Peover Camp : Army Commander, Command Group, Forward Echelon
Toft Camp : Rear Echelon
Supreme Headquarters Allied Expeditionary Force had directed that an operation be conducted to seize and secure a Logement Area in Continental France from which further operations could be developed. This was Overlord, the beginning of the gigantic Allied operation from the west to liberate Europe, and was to be executed in two phases :
Phase 1 : assault and capture of an initial beach head, including the development of airfield sites in the Caen (U06) area and the capture of Cherbourg (012), this being known as the Neptune phase of Overlord
Phase 2 : enlargement of the area captured in phase 1 to include the Brittany Peninsula, all ports south to the Loire River, and the area between the Loire River and the Seine River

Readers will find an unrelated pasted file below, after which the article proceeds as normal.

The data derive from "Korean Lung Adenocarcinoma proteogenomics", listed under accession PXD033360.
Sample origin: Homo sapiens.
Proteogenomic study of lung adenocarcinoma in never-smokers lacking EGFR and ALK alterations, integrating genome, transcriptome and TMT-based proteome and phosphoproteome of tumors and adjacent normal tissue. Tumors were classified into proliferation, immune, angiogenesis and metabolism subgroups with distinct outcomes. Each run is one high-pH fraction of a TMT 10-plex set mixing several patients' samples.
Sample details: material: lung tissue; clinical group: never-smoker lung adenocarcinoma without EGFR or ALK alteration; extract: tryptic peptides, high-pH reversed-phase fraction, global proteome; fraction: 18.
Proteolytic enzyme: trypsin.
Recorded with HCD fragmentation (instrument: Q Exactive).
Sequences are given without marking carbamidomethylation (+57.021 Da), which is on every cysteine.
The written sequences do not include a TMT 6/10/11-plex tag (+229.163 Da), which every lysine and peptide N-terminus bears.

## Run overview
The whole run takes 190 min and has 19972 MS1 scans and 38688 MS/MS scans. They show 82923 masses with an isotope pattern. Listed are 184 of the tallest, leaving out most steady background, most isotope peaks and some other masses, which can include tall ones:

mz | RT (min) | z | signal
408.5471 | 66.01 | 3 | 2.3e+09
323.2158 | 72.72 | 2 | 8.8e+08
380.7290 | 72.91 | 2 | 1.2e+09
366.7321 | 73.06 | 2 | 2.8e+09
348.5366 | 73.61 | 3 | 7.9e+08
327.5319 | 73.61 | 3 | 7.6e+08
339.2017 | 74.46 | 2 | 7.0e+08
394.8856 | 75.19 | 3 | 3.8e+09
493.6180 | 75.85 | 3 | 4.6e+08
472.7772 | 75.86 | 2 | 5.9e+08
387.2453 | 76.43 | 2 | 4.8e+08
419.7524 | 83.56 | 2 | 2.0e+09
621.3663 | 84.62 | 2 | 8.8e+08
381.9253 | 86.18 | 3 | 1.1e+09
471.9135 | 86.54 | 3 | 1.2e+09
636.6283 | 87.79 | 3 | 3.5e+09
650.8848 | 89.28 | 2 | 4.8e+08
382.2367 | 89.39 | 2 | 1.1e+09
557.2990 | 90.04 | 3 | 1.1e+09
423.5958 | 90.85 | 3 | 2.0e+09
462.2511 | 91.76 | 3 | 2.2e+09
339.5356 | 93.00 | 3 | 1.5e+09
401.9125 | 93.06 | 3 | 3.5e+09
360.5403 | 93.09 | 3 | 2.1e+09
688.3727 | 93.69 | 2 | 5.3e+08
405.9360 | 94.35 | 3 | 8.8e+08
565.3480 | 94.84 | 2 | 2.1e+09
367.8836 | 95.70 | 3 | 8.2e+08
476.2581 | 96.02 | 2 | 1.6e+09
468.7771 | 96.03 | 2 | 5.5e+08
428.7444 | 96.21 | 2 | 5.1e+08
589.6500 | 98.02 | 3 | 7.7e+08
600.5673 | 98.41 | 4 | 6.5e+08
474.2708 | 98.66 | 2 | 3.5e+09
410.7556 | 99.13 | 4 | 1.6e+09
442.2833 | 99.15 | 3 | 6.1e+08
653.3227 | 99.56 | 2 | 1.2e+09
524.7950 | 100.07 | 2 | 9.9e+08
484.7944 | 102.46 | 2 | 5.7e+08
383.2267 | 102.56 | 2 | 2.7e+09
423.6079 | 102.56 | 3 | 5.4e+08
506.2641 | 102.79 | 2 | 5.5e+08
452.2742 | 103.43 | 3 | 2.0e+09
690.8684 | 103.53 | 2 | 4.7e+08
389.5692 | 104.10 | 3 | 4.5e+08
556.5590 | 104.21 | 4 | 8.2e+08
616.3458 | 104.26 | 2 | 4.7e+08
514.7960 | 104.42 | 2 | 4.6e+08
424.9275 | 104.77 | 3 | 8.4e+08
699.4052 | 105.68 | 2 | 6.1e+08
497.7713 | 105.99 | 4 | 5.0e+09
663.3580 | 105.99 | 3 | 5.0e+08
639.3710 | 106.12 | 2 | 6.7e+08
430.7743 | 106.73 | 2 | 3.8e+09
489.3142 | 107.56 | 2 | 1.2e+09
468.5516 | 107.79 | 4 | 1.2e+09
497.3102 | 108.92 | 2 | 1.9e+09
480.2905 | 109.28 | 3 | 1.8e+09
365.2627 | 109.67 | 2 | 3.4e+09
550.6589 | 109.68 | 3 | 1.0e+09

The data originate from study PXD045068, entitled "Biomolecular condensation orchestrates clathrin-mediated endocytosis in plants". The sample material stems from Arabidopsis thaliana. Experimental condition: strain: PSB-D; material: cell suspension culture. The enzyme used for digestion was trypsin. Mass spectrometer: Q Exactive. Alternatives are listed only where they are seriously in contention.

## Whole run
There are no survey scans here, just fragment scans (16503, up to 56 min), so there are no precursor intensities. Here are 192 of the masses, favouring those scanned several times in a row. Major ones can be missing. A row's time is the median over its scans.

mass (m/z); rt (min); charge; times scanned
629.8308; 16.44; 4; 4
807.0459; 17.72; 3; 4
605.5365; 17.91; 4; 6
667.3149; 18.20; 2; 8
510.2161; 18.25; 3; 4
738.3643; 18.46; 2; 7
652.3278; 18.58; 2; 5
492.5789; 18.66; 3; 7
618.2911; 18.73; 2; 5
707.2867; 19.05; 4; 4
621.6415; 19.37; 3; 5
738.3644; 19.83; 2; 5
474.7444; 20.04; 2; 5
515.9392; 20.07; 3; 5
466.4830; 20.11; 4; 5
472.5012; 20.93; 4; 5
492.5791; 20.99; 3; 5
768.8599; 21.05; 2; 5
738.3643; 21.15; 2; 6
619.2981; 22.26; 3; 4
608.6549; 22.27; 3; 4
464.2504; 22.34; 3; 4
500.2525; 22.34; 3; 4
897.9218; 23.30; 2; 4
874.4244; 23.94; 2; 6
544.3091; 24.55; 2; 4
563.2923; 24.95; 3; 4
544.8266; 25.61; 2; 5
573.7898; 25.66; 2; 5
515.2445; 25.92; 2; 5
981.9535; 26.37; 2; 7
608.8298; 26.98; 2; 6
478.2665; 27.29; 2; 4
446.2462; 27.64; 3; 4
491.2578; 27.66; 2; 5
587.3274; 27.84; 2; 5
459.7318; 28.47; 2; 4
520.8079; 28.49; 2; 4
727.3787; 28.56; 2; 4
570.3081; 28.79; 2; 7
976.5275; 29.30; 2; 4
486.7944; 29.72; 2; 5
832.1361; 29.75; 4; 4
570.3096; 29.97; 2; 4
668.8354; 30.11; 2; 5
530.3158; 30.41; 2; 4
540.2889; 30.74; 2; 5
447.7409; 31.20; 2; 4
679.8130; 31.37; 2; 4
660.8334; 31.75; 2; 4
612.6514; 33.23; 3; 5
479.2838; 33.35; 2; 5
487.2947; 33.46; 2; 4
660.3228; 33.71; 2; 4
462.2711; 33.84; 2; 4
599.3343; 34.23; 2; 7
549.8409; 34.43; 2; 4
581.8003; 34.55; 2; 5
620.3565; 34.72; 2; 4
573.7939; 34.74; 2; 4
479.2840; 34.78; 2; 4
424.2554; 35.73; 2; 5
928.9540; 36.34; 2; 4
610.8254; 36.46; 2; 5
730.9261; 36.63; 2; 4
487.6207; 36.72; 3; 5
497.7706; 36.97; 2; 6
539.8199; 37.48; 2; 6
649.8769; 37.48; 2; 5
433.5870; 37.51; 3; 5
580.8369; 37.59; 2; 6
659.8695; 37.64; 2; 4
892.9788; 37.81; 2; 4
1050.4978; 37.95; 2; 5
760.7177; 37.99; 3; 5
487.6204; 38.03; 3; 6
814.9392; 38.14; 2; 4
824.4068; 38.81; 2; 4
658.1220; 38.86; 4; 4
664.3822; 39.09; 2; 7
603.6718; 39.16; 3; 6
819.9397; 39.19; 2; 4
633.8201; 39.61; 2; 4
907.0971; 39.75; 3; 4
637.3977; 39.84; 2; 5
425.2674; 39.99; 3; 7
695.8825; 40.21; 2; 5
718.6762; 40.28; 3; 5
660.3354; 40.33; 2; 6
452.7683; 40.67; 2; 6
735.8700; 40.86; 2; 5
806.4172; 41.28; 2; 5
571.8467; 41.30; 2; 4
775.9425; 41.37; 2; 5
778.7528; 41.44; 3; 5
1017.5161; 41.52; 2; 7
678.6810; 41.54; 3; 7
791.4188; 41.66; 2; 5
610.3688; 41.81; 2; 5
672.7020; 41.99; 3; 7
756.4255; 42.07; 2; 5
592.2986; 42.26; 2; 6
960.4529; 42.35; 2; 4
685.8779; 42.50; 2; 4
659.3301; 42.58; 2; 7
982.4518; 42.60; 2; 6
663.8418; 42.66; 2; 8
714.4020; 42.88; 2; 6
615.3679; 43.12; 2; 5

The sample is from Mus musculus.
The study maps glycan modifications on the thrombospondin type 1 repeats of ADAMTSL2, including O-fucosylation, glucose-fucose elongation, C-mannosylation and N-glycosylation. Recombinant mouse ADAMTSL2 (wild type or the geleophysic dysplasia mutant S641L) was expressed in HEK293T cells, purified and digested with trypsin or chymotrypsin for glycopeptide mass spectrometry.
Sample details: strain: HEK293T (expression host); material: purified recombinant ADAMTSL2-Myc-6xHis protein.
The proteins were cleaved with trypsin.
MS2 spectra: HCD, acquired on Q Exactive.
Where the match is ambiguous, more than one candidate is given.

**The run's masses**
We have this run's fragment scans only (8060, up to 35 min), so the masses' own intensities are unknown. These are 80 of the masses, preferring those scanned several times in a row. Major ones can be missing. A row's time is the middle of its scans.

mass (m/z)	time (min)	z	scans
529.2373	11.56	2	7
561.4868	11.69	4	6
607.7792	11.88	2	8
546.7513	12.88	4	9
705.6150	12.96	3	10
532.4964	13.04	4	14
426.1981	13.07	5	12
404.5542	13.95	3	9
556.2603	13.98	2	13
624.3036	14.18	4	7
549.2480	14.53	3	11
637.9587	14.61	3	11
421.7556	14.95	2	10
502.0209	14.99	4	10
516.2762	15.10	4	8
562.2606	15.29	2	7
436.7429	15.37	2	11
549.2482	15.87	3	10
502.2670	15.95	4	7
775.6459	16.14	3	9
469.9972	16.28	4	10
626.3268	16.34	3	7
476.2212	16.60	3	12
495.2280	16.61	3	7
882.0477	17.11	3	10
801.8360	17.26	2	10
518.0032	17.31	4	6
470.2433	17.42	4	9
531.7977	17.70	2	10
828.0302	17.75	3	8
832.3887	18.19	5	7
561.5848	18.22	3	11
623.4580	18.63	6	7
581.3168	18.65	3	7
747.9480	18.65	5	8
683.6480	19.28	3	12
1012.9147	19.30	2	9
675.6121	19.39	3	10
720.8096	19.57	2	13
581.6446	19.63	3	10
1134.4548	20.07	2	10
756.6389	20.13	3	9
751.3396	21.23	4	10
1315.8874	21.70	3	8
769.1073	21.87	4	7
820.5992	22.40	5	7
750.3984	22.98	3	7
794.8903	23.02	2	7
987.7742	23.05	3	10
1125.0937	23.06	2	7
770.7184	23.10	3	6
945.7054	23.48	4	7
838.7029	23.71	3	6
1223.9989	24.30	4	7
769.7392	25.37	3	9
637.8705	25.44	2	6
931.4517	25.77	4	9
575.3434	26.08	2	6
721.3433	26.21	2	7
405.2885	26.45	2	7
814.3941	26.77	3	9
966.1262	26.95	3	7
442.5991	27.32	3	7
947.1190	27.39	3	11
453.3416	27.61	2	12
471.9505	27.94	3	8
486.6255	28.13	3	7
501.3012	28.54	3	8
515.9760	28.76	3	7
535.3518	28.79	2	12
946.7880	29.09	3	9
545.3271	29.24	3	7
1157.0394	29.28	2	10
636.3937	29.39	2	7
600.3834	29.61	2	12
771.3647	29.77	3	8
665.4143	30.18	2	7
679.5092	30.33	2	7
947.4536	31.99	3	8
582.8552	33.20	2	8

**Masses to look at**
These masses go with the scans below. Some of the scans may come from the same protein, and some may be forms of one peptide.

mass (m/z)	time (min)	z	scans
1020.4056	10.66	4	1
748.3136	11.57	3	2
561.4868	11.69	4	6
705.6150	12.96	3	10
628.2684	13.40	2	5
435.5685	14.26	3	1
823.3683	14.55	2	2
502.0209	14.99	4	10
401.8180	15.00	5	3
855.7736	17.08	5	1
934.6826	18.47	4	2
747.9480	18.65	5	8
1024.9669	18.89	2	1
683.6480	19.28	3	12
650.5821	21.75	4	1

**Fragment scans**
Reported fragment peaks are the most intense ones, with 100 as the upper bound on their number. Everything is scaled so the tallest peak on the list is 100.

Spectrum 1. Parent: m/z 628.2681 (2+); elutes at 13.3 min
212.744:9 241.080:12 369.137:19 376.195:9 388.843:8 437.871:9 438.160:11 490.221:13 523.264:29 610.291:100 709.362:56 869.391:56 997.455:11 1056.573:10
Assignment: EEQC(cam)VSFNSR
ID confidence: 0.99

The initial assault was to be made across selected beaches between Cherbourg (012) and Le Havre (L82) by American and British forces : 1A (US) on the right (west) and 2A (UK) on the left (east), both under command of 21-AG (UK). The 3A (US) was to land on the Continent during the period D/15 to D/60 through the Cotentin Peninsula. Its mission was to be executed in two phases :
Phase 1 : capture the Brittany Peninsula and open the Brittany ports, unless this had already been accomplished by the US 1A
Phase 2 : clearing the Brittany Peninsula, to concentrate on the right of the US 1A and be prepared to operate to the east, either in close conjunction with the 1A or by swinging south of the Loire River if a wider envelopment was feasible
Start of Planning – The entire Headquarters launched vigorous individual and collective efforts into a period of planning which was to last until US 3A moved from England to the Continent. This planning period can be considered from four standpoints :